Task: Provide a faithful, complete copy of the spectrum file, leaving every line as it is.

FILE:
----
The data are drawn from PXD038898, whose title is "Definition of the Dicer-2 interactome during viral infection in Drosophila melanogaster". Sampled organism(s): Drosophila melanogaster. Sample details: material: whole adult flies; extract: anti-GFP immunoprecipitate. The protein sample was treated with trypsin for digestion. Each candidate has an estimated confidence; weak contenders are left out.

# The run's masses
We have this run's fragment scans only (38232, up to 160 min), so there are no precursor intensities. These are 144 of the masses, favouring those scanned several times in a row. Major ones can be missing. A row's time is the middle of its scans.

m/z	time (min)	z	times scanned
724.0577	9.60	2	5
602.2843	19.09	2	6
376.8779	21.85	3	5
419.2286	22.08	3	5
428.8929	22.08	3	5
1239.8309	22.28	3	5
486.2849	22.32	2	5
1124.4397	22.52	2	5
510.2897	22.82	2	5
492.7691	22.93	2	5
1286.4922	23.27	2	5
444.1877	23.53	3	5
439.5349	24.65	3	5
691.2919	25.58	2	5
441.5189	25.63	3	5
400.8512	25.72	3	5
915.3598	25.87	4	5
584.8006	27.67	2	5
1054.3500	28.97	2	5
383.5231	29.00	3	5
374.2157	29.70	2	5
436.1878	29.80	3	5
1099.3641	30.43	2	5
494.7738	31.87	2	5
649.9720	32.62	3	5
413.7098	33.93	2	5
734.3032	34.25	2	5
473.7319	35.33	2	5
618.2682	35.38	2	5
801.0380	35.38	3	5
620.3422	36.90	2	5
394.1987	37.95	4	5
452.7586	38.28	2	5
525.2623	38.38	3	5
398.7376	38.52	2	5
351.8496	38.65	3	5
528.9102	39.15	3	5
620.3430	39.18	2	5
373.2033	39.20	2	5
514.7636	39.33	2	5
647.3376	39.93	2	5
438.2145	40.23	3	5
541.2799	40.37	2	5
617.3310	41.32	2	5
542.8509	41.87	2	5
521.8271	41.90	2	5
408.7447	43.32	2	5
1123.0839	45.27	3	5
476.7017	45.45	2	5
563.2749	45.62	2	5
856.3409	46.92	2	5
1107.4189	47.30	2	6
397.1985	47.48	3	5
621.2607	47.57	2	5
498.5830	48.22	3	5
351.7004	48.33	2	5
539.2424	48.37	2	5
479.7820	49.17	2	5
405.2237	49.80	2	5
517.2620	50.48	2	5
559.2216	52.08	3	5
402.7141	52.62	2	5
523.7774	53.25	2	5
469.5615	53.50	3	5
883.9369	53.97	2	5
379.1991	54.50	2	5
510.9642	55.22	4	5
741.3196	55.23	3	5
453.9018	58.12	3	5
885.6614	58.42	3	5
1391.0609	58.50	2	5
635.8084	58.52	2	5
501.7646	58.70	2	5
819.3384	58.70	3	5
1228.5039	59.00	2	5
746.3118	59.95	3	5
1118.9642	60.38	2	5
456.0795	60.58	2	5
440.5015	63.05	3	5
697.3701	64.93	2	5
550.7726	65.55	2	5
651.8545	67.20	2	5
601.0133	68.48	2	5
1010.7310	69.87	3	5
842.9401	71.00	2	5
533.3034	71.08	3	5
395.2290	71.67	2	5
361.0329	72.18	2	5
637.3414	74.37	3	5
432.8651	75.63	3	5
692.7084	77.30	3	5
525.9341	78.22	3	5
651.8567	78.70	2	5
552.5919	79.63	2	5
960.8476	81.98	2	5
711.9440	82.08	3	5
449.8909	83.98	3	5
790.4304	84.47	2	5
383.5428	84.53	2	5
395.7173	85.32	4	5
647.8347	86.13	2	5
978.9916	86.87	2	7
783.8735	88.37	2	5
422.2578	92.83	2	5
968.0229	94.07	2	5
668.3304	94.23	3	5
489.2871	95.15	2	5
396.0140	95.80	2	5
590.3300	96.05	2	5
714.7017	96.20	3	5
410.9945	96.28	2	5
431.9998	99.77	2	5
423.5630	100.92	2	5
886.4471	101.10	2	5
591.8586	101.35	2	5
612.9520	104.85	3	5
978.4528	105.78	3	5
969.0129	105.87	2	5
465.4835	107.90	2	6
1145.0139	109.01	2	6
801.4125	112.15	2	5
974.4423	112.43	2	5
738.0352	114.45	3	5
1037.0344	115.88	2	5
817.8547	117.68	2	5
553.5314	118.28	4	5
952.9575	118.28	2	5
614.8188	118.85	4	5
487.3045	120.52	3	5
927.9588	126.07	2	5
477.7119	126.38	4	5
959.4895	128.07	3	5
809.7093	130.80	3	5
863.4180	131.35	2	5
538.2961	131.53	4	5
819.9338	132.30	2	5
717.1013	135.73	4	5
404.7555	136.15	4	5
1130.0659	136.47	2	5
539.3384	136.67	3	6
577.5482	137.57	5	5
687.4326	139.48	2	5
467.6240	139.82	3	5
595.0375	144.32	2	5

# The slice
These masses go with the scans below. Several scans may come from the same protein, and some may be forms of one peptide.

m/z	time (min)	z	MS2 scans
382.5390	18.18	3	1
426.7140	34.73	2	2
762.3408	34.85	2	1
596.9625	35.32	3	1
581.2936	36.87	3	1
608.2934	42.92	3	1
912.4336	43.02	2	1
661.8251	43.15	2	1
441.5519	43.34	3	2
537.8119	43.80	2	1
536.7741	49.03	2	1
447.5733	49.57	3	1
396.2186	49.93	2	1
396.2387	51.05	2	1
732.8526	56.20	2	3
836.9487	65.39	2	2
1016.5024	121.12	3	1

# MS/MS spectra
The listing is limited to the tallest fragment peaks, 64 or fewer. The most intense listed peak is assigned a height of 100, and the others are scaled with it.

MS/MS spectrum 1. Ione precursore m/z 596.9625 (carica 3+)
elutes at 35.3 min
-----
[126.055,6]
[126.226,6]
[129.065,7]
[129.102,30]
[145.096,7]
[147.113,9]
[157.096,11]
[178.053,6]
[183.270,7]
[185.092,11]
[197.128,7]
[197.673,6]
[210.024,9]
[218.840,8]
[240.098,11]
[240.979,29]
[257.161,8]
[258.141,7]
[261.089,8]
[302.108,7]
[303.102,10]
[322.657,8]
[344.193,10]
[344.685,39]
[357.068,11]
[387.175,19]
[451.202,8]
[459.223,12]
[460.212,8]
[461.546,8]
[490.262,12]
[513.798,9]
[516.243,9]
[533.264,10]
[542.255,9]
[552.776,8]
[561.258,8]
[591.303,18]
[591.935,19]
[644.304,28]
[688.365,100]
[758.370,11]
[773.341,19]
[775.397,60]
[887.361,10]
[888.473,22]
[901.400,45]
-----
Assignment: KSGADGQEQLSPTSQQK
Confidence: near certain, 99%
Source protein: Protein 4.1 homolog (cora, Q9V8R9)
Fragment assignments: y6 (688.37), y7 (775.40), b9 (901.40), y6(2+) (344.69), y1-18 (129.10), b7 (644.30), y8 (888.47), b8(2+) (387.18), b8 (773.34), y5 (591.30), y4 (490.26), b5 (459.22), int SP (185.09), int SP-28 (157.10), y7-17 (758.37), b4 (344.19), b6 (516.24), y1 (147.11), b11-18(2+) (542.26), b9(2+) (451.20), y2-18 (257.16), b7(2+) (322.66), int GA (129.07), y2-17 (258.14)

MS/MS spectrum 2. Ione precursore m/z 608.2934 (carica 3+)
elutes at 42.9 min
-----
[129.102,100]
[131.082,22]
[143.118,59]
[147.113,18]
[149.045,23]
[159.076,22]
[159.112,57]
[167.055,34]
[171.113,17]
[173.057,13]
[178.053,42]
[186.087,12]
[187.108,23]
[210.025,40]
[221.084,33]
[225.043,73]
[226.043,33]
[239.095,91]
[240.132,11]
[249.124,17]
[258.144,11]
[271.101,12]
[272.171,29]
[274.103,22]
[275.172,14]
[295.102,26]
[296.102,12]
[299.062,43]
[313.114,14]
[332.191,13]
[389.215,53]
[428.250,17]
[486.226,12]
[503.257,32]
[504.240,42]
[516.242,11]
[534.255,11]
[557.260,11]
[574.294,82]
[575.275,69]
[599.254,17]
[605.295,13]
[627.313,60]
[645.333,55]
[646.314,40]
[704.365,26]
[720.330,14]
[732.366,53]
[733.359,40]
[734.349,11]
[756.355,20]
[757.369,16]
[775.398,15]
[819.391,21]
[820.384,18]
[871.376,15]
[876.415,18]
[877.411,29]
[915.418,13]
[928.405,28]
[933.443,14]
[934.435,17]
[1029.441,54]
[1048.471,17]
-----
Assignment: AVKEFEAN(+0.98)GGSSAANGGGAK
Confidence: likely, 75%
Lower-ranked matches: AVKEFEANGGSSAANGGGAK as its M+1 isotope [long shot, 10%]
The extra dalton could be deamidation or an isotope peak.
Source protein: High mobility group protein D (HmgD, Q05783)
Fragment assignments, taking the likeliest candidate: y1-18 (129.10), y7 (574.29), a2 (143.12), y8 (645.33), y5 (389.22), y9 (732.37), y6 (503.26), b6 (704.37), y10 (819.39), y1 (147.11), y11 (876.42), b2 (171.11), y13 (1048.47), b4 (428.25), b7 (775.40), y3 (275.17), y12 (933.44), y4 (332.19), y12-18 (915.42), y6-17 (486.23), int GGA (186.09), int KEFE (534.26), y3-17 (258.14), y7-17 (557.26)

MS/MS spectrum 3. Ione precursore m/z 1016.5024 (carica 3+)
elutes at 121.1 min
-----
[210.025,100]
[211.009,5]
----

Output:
The data are drawn from PXD038898, whose title is "Definition of the Dicer-2 interactome during viral infection in Drosophila melanogaster". Sampled organism(s): Drosophila melanogaster. Sample details: material: whole adult flies; extract: anti-GFP immunoprecipitate. The protein sample was treated with trypsin for digestion. Each candidate has an estimated confidence; weak contenders are left out.

# The run's masses
We have this run's fragment scans only (38232, up to 160 min), so there are no precursor intensities. These are 144 of the masses, favouring those scanned several times in a row. Major ones can be missing. A row's time is the middle of its scans.

m/z	time (min)	z	times scanned
724.0577	9.60	2	5
602.2843	19.09	2	6
376.8779	21.85	3	5
419.2286	22.08	3	5
428.8929	22.08	3	5
1239.8309	22.28	3	5
486.2849	22.32	2	5
1124.4397	22.52	2	5
510.2897	22.82	2	5
492.7691	22.93	2	5
1286.4922	23.27	2	5
444.1877	23.53	3	5
439.5349	24.65	3	5
691.2919	25.58	2	5
441.5189	25.63	3	5
400.8512	25.72	3	5
915.3598	25.87	4	5
584.8006	27.67	2	5
1054.3500	28.97	2	5
383.5231	29.00	3	5
374.2157	29.70	2	5
436.1878	29.80	3	5
1099.3641	30.43	2	5
494.7738	31.87	2	5
649.9720	32.62	3	5
413.7098	33.93	2	5
734.3032	34.25	2	5
473.7319	35.33	2	5
618.2682	35.38	2	5
801.0380	35.38	3	5
620.3422	36.90	2	5
394.1987	37.95	4	5
452.7586	38.28	2	5
525.2623	38.38	3	5
398.7376	38.52	2	5
351.8496	38.65	3	5
528.9102	39.15	3	5
620.3430	39.18	2	5
373.2033	39.20	2	5
514.7636	39.33	2	5
647.3376	39.93	2	5
438.2145	40.23	3	5
541.2799	40.37	2	5
617.3310	41.32	2	5
542.8509	41.87	2	5
521.8271	41.90	2	5
408.7447	43.32	2	5
1123.0839	45.27	3	5
476.7017	45.45	2	5
563.2749	45.62	2	5
856.3409	46.92	2	5
1107.4189	47.30	2	6
397.1985	47.48	3	5
621.2607	47.57	2	5
498.5830	48.22	3	5
351.7004	48.33	2	5
539.2424	48.37	2	5
479.7820	49.17	2	5
405.2237	49.80	2	5
517.2620	50.48	2	5
559.2216	52.08	3	5
402.7141	52.62	2	5
523.7774	53.25	2	5
469.5615	53.50	3	5
883.9369	53.97	2	5
379.1991	54.50	2	5
510.9642	55.22	4	5
741.3196	55.23	3	5
453.9018	58.12	3	5
885.6614	58.42	3	5
1391.0609	58.50	2	5
635.8084	58.52	2	5
501.7646	58.70	2	5
819.3384	58.70	3	5
1228.5039	59.00	2	5
746.3118	59.95	3	5
1118.9642	60.38	2	5
456.0795	60.58	2	5
440.5015	63.05	3	5
697.3701	64.93	2	5
550.7726	65.55	2	5
651.8545	67.20	2	5
601.0133	68.48	2	5
1010.7310	69.87	3	5
842.9401	71.00	2	5
533.3034	71.08	3	5
395.2290	71.67	2	5
361.0329	72.18	2	5
637.3414	74.37	3	5
432.8651	75.63	3	5
692.7084	77.30	3	5
525.9341	78.22	3	5
651.8567	78.70	2	5
552.5919	79.63	2	5
960.8476	81.98	2	5
711.9440	82.08	3	5
449.8909	83.98	3	5
790.4304	84.47	2	5
383.5428	84.53	2	5
395.7173	85.32	4	5
647.8347	86.13	2	5
978.9916	86.87	2	7
783.8735	88.37	2	5
422.2578	92.83	2	5
968.0229	94.07	2	5
668.3304	94.23	3	5
489.2871	95.15	2	5
396.0140	95.80	2	5
590.3300	96.05	2	5
714.7017	96.20	3	5
410.9945	96.28	2	5
431.9998	99.77	2	5
423.5630	100.92	2	5
886.4471	101.10	2	5
591.8586	101.35	2	5
612.9520	104.85	3	5
978.4528	105.78	3	5
969.0129	105.87	2	5
465.4835	107.90	2	6
1145.0139	109.01	2	6
801.4125	112.15	2	5
974.4423	112.43	2	5
738.0352	114.45	3	5
1037.0344	115.88	2	5
817.8547	117.68	2	5
553.5314	118.28	4	5
952.9575	118.28	2	5
614.8188	118.85	4	5
487.3045	120.52	3	5
927.9588	126.07	2	5
477.7119	126.38	4	5
959.4895	128.07	3	5
809.7093	130.80	3	5
863.4180	131.35	2	5
538.2961	131.53	4	5
819.9338	132.30	2	5
717.1013	135.73	4	5
404.7555	136.15	4	5
1130.0659	136.47	2	5
539.3384	136.67	3	6
577.5482	137.57	5	5
687.4326	139.48	2	5
467.6240	139.82	3	5
595.0375	144.32	2	5

# The slice
These masses go with the scans below. Several scans may come from the same protein, and some may be forms of one peptide.

m/z	time (min)	z	MS2 scans
382.5390	18.18	3	1
426.7140	34.73	2	2
762.3408	34.85	2	1
596.9625	35.32	3	1
581.2936	36.87	3	1
608.2934	42.92	3	1
912.4336	43.02	2	1
661.8251	43.15	2	1
441.5519	43.34	3	2
537.8119	43.80	2	1
536.7741	49.03	2	1
447.5733	49.57	3	1
396.2186	49.93	2	1
396.2387	51.05	2	1
732.8526	56.20	2	3
836.9487	65.39	2	2
1016.5024	121.12	3	1

# MS/MS spectra
The listing is limited to the tallest fragment peaks, 64 or fewer. The most intense listed peak is assigned a height of 100, and the others are scaled with it.

MS/MS spectrum 1. Ione precursore m/z 596.9625 (carica 3+)
elutes at 35.3 min
-----
[126.055,6]
[126.226,6]
[129.065,7]
[129.102,30]
[145.096,7]
[147.113,9]
[157.096,11]
[178.053,6]
[183.270,7]
[185.092,11]
[197.128,7]
[197.673,6]
[210.024,9]
[218.840,8]
[240.098,11]
[240.979,29]
[257.161,8]
[258.141,7]
[261.089,8]
[302.108,7]
[303.102,10]
[322.657,8]
[344.193,10]
[344.685,39]
[357.068,11]
[387.175,19]
[451.202,8]
[459.223,12]
[460.212,8]
[461.546,8]
[490.262,12]
[513.798,9]
[516.243,9]
[533.264,10]
[542.255,9]
[552.776,8]
[561.258,8]
[591.303,18]
[591.935,19]
[644.304,28]
[688.365,100]
[758.370,11]
[773.341,19]
[775.397,60]
[887.361,10]
[888.473,22]
[901.400,45]
-----
Assignment: KSGADGQEQLSPTSQQK
Confidence: near certain, 99%
Source protein: Protein 4.1 homolog (cora, Q9V8R9)
Fragment assignments: y6 (688.37), y7 (775.40), b9 (901.40), y6(2+) (344.69), y1-18 (129.10), b7 (644.30), y8 (888.47), b8(2+) (387.18), b8 (773.34), y5 (591.30), y4 (490.26), b5 (459.22), int SP (185.09), int SP-28 (157.10), y7-17 (758.37), b4 (344.19), b6 (516.24), y1 (147.11), b11-18(2+) (542.26), b9(2+) (451.20), y2-18 (257.16), b7(2+) (322.66), int GA (129.07), y2-17 (258.14)

MS/MS spectrum 2. Ione precursore m/z 608.2934 (carica 3+)
elutes at 42.9 min
-----
[129.102,100]
[131.082,22]
[143.118,59]
[147.113,18]
[149.045,23]
[159.076,22]
[159.112,57]
[167.055,34]
[171.113,17]
[173.057,13]
[178.053,42]
[186.087,12]
[187.108,23]
[210.025,40]
[221.084,33]
[225.043,73]
[226.043,33]
[239.095,91]
[240.132,11]
[249.124,17]
[258.144,11]
[271.101,12]
[272.171,29]
[274.103,22]
[275.172,14]
[295.102,26]
[296.102,12]
[299.062,43]
[313.114,14]
[332.191,13]
[389.215,53]
[428.250,17]
[486.226,12]
[503.257,32]
[504.240,42]
[516.242,11]
[534.255,11]
[557.260,11]
[574.294,82]
[575.275,69]
[599.254,17]
[605.295,13]
[627.313,60]
[645.333,55]
[646.314,40]
[704.365,26]
[720.330,14]
[732.366,53]
[733.359,40]
[734.349,11]
[756.355,20]
[757.369,16]
[775.398,15]
[819.391,21]
[820.384,18]
[871.376,15]
[876.415,18]
[877.411,29]
[915.418,13]
[928.405,28]
[933.443,14]
[934.435,17]
[1029.441,54]
[1048.471,17]
-----
Assignment: AVKEFEAN(+0.98)GGSSAANGGGAK
Confidence: likely, 75%
Lower-ranked matches: AVKEFEANGGSSAANGGGAK as its M+1 isotope [long shot, 10%]
The extra dalton could be deamidation or an isotope peak.
Source protein: High mobility group protein D (HmgD, Q05783)
Fragment assignments, taking the likeliest candidate: y1-18 (129.10), y7 (574.29), a2 (143.12), y8 (645.33), y5 (389.22), y9 (732.37), y6 (503.26), b6 (704.37), y10 (819.39), y1 (147.11), y11 (876.42), b2 (171.11), y13 (1048.47), b4 (428.25), b7 (775.40), y3 (275.17), y12 (933.44), y4 (332.19), y12-18 (915.42), y6-17 (486.23), int GGA (186.09), int KEFE (534.26), y3-17 (258.14), y7-17 (557.26)

MS/MS spectrum 3. Ione precursore m/z 1016.5024 (carica 3+)
elutes at 121.1 min
-----
[210.025,100]
[211.009,5]